The term ‘Mom Hair’ is just another way of shaming women into fixating on their appearance above all else, according to Ruth O’Connor

Some weeks back The New York Times published an article entitled ‘Mom Hair: It Exists. Now what to do about it’. The introduction to the article explains how Mom Hair is “inescapably frumpy”. It describes the short bobs of women in “suburban malls” and the styles of city-dwelling moms who, it’s assumed, should know better just by virtue of being urbanites, but who nonetheless persist in wearing “short of flattering” hair styles.

One hairstylist suggests mothers plan their hair colour while still pregnant (because they’re not busy enough with pelvic floor exercises, buying nursery furniture, and attending antenatal classes). Another recommends opting for a shorter than usual fringe to enhance the “teenage feeling of irresponsibility and youthfulness” (because we all feel like reckless teenagers when elbow-deep in dirty nappies).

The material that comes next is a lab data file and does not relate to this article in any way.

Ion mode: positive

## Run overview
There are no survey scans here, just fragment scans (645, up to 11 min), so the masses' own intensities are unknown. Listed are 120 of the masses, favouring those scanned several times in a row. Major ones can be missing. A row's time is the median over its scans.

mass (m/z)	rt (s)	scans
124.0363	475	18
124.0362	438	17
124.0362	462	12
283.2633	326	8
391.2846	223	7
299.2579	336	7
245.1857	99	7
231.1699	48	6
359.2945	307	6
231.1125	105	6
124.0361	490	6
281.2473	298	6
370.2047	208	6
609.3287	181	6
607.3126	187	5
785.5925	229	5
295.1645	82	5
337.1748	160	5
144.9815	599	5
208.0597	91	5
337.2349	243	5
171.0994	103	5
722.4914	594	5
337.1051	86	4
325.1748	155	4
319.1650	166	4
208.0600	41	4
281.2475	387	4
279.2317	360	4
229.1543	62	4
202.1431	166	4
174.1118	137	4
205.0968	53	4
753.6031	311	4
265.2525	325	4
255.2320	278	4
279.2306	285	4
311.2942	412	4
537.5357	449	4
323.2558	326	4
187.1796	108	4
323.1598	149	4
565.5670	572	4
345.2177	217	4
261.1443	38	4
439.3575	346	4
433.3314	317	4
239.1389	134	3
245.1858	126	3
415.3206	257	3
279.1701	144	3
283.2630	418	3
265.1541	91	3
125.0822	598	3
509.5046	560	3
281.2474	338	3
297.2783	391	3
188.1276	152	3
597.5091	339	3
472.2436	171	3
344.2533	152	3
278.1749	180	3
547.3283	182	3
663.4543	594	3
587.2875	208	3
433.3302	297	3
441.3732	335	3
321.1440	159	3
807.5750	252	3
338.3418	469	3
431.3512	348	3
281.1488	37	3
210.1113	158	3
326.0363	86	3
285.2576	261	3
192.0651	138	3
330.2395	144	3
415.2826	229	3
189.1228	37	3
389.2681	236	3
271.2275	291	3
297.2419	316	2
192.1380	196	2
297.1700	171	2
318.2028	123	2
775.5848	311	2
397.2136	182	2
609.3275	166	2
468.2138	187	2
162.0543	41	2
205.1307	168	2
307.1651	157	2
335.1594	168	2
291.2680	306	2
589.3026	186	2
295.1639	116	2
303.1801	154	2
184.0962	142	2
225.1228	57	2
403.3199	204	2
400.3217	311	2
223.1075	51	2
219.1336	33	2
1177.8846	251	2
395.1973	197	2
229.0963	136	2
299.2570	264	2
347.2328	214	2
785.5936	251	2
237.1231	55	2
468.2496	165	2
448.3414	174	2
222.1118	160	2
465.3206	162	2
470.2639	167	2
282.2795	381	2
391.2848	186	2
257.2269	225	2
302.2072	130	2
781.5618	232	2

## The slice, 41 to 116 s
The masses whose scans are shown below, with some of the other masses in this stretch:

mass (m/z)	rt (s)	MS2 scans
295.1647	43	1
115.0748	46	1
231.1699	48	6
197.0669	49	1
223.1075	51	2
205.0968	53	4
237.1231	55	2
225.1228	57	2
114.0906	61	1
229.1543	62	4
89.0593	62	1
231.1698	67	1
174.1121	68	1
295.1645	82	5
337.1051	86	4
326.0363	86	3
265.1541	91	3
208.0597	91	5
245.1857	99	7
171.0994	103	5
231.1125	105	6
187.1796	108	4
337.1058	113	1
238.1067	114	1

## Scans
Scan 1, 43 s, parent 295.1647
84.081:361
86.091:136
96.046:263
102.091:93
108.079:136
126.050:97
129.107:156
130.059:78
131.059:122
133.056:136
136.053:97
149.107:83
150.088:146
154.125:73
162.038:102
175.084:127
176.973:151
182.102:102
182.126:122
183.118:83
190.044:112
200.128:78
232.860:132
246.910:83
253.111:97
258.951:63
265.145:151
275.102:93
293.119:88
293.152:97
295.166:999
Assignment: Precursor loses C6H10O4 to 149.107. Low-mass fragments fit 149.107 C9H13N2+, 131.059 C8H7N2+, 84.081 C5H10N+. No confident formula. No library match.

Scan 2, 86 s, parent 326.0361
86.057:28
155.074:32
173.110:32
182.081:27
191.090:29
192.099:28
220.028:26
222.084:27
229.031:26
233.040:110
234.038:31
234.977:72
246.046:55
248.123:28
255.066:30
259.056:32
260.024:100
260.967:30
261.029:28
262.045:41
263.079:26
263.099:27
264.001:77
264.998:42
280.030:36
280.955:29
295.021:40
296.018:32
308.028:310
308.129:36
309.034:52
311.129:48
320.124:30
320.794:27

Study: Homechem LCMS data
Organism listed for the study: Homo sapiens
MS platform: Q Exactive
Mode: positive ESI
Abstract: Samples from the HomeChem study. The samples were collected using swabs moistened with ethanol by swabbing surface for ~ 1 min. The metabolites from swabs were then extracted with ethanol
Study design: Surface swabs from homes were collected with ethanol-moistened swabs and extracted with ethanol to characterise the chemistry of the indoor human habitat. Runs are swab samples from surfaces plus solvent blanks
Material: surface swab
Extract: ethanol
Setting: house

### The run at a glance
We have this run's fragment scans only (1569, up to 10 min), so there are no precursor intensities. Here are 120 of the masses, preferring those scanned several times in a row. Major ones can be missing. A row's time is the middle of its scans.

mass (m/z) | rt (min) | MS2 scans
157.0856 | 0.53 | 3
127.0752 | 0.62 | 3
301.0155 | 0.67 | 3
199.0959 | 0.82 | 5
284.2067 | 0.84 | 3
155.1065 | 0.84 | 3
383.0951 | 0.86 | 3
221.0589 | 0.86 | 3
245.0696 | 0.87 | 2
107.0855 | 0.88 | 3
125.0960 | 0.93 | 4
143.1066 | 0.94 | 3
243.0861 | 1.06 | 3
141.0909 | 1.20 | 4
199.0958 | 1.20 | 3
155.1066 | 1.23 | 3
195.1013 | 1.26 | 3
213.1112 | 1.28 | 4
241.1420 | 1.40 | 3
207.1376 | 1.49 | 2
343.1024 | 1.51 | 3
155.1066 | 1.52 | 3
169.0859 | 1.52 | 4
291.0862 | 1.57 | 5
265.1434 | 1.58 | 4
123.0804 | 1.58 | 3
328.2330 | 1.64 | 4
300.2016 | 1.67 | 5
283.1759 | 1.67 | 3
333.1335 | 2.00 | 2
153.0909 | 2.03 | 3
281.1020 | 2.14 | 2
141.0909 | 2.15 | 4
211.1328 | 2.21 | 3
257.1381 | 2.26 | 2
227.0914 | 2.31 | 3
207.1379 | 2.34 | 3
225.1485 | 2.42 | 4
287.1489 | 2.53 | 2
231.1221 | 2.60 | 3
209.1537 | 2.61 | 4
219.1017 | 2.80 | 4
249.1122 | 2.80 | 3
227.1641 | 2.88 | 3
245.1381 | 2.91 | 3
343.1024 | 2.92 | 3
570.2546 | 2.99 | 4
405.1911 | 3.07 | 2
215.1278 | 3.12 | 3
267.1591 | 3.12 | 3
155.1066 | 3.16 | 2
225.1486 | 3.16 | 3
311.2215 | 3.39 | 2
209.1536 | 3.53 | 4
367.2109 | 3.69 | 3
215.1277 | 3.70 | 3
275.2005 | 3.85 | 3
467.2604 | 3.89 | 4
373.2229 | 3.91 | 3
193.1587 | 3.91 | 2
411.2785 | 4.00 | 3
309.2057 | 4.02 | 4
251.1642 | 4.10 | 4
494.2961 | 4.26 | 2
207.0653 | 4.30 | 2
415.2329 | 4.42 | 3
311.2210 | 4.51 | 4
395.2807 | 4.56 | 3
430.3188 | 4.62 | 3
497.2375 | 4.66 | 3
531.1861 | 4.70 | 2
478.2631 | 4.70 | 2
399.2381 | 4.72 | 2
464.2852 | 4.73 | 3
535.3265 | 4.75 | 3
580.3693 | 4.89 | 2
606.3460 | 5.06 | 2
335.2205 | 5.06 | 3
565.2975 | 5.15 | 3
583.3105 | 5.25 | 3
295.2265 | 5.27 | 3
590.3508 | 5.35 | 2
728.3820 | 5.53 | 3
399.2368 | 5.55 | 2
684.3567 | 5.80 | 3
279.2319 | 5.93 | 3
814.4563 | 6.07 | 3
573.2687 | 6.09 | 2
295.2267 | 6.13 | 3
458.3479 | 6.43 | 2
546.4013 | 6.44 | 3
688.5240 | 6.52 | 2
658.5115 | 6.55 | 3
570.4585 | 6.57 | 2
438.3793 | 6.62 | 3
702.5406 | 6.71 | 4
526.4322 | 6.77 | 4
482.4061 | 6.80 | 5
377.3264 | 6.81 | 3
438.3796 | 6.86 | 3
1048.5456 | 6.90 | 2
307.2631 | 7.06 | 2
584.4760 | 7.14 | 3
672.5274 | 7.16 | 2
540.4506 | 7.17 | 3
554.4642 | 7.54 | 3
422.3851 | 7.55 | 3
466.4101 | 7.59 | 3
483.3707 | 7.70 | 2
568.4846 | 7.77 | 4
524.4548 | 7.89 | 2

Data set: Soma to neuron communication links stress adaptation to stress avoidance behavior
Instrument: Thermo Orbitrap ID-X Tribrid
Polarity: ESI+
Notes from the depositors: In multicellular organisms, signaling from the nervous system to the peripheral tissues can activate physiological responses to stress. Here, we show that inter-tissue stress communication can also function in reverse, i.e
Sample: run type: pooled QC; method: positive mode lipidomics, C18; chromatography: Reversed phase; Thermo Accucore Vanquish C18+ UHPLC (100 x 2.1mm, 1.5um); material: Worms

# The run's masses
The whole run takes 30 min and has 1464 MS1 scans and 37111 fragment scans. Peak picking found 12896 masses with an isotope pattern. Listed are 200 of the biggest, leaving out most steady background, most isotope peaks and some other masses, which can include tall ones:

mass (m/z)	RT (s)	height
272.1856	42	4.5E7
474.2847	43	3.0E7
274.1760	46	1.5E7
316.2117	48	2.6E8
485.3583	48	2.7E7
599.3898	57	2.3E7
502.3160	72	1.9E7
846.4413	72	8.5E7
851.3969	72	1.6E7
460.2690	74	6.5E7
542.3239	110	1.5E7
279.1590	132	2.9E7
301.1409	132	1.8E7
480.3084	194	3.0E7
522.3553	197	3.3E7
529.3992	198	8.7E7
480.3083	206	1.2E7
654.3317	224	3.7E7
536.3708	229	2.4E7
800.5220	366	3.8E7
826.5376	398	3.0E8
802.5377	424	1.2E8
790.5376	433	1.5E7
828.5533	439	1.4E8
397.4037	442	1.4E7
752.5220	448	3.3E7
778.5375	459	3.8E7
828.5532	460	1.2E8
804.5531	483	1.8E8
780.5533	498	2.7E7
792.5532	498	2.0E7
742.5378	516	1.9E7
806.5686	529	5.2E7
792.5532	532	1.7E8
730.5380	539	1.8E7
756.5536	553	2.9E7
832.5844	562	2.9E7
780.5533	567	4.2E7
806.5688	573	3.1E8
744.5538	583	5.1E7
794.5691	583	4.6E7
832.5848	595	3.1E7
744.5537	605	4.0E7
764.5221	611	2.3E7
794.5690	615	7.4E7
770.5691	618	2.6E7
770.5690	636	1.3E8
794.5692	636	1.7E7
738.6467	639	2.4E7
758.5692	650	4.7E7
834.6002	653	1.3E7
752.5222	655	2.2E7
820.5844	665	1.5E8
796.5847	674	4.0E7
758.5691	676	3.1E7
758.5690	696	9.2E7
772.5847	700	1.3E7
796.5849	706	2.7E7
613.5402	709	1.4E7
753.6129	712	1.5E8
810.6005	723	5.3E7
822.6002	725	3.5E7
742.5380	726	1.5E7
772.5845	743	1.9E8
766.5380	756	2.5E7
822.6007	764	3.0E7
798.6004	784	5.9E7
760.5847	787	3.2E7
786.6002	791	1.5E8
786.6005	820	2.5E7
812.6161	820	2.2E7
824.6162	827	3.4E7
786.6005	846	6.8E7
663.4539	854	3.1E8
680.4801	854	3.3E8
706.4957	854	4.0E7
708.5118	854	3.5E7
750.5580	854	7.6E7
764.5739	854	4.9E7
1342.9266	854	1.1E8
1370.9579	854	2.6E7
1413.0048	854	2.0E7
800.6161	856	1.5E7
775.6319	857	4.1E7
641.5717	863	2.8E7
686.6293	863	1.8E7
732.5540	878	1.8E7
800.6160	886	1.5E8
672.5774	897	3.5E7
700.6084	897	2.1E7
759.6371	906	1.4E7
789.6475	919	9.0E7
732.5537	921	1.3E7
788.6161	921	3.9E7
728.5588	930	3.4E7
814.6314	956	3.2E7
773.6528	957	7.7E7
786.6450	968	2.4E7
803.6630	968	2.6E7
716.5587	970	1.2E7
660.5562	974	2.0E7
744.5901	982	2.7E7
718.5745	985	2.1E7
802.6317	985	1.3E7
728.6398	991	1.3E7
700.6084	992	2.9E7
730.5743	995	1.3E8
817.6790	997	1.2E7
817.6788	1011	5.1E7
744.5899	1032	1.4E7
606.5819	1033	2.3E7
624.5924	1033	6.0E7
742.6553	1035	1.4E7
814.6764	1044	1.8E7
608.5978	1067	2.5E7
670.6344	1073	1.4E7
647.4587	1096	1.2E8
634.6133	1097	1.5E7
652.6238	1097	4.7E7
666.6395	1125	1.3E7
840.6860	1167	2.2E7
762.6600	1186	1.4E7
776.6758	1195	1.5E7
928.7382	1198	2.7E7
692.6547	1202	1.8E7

Not only was there an urban/suburban kind of superiority akin to the scrunchy scene in Sex and the City, but the question arises whether the term Mom Hair should even exist and, if so, why is it synonymous with frumpy when a quick search on Instagram for #momhair or a quick look at the mothers around us reveal women of all types with a vast variety of hairstyles and types?

What about women who don’t have enough (or don’t want, or are not able to grow) long hair to “hide behind”? Is Mom Hair a question of the beauty industry and the media putting more pressure on women to look a certain way? Does it undermine mothers? And why should a woman who has just given birth even give a damn about what her hair looks like?

Ruth O’Connor with her son Rohan.
Ruth O’Connor with her son Rohan.

I’ve been there. After I had my first son, I saw clumps of my hair fall out in the shower and my hair was regularly scraped back in a bun (another classic #momhair style by the way). Splashing out €100 or more for a haircut seemed like a terrible waste of nappy funds and it’s not that easy to breastfeed in a black cape and towel in an open-plan salon.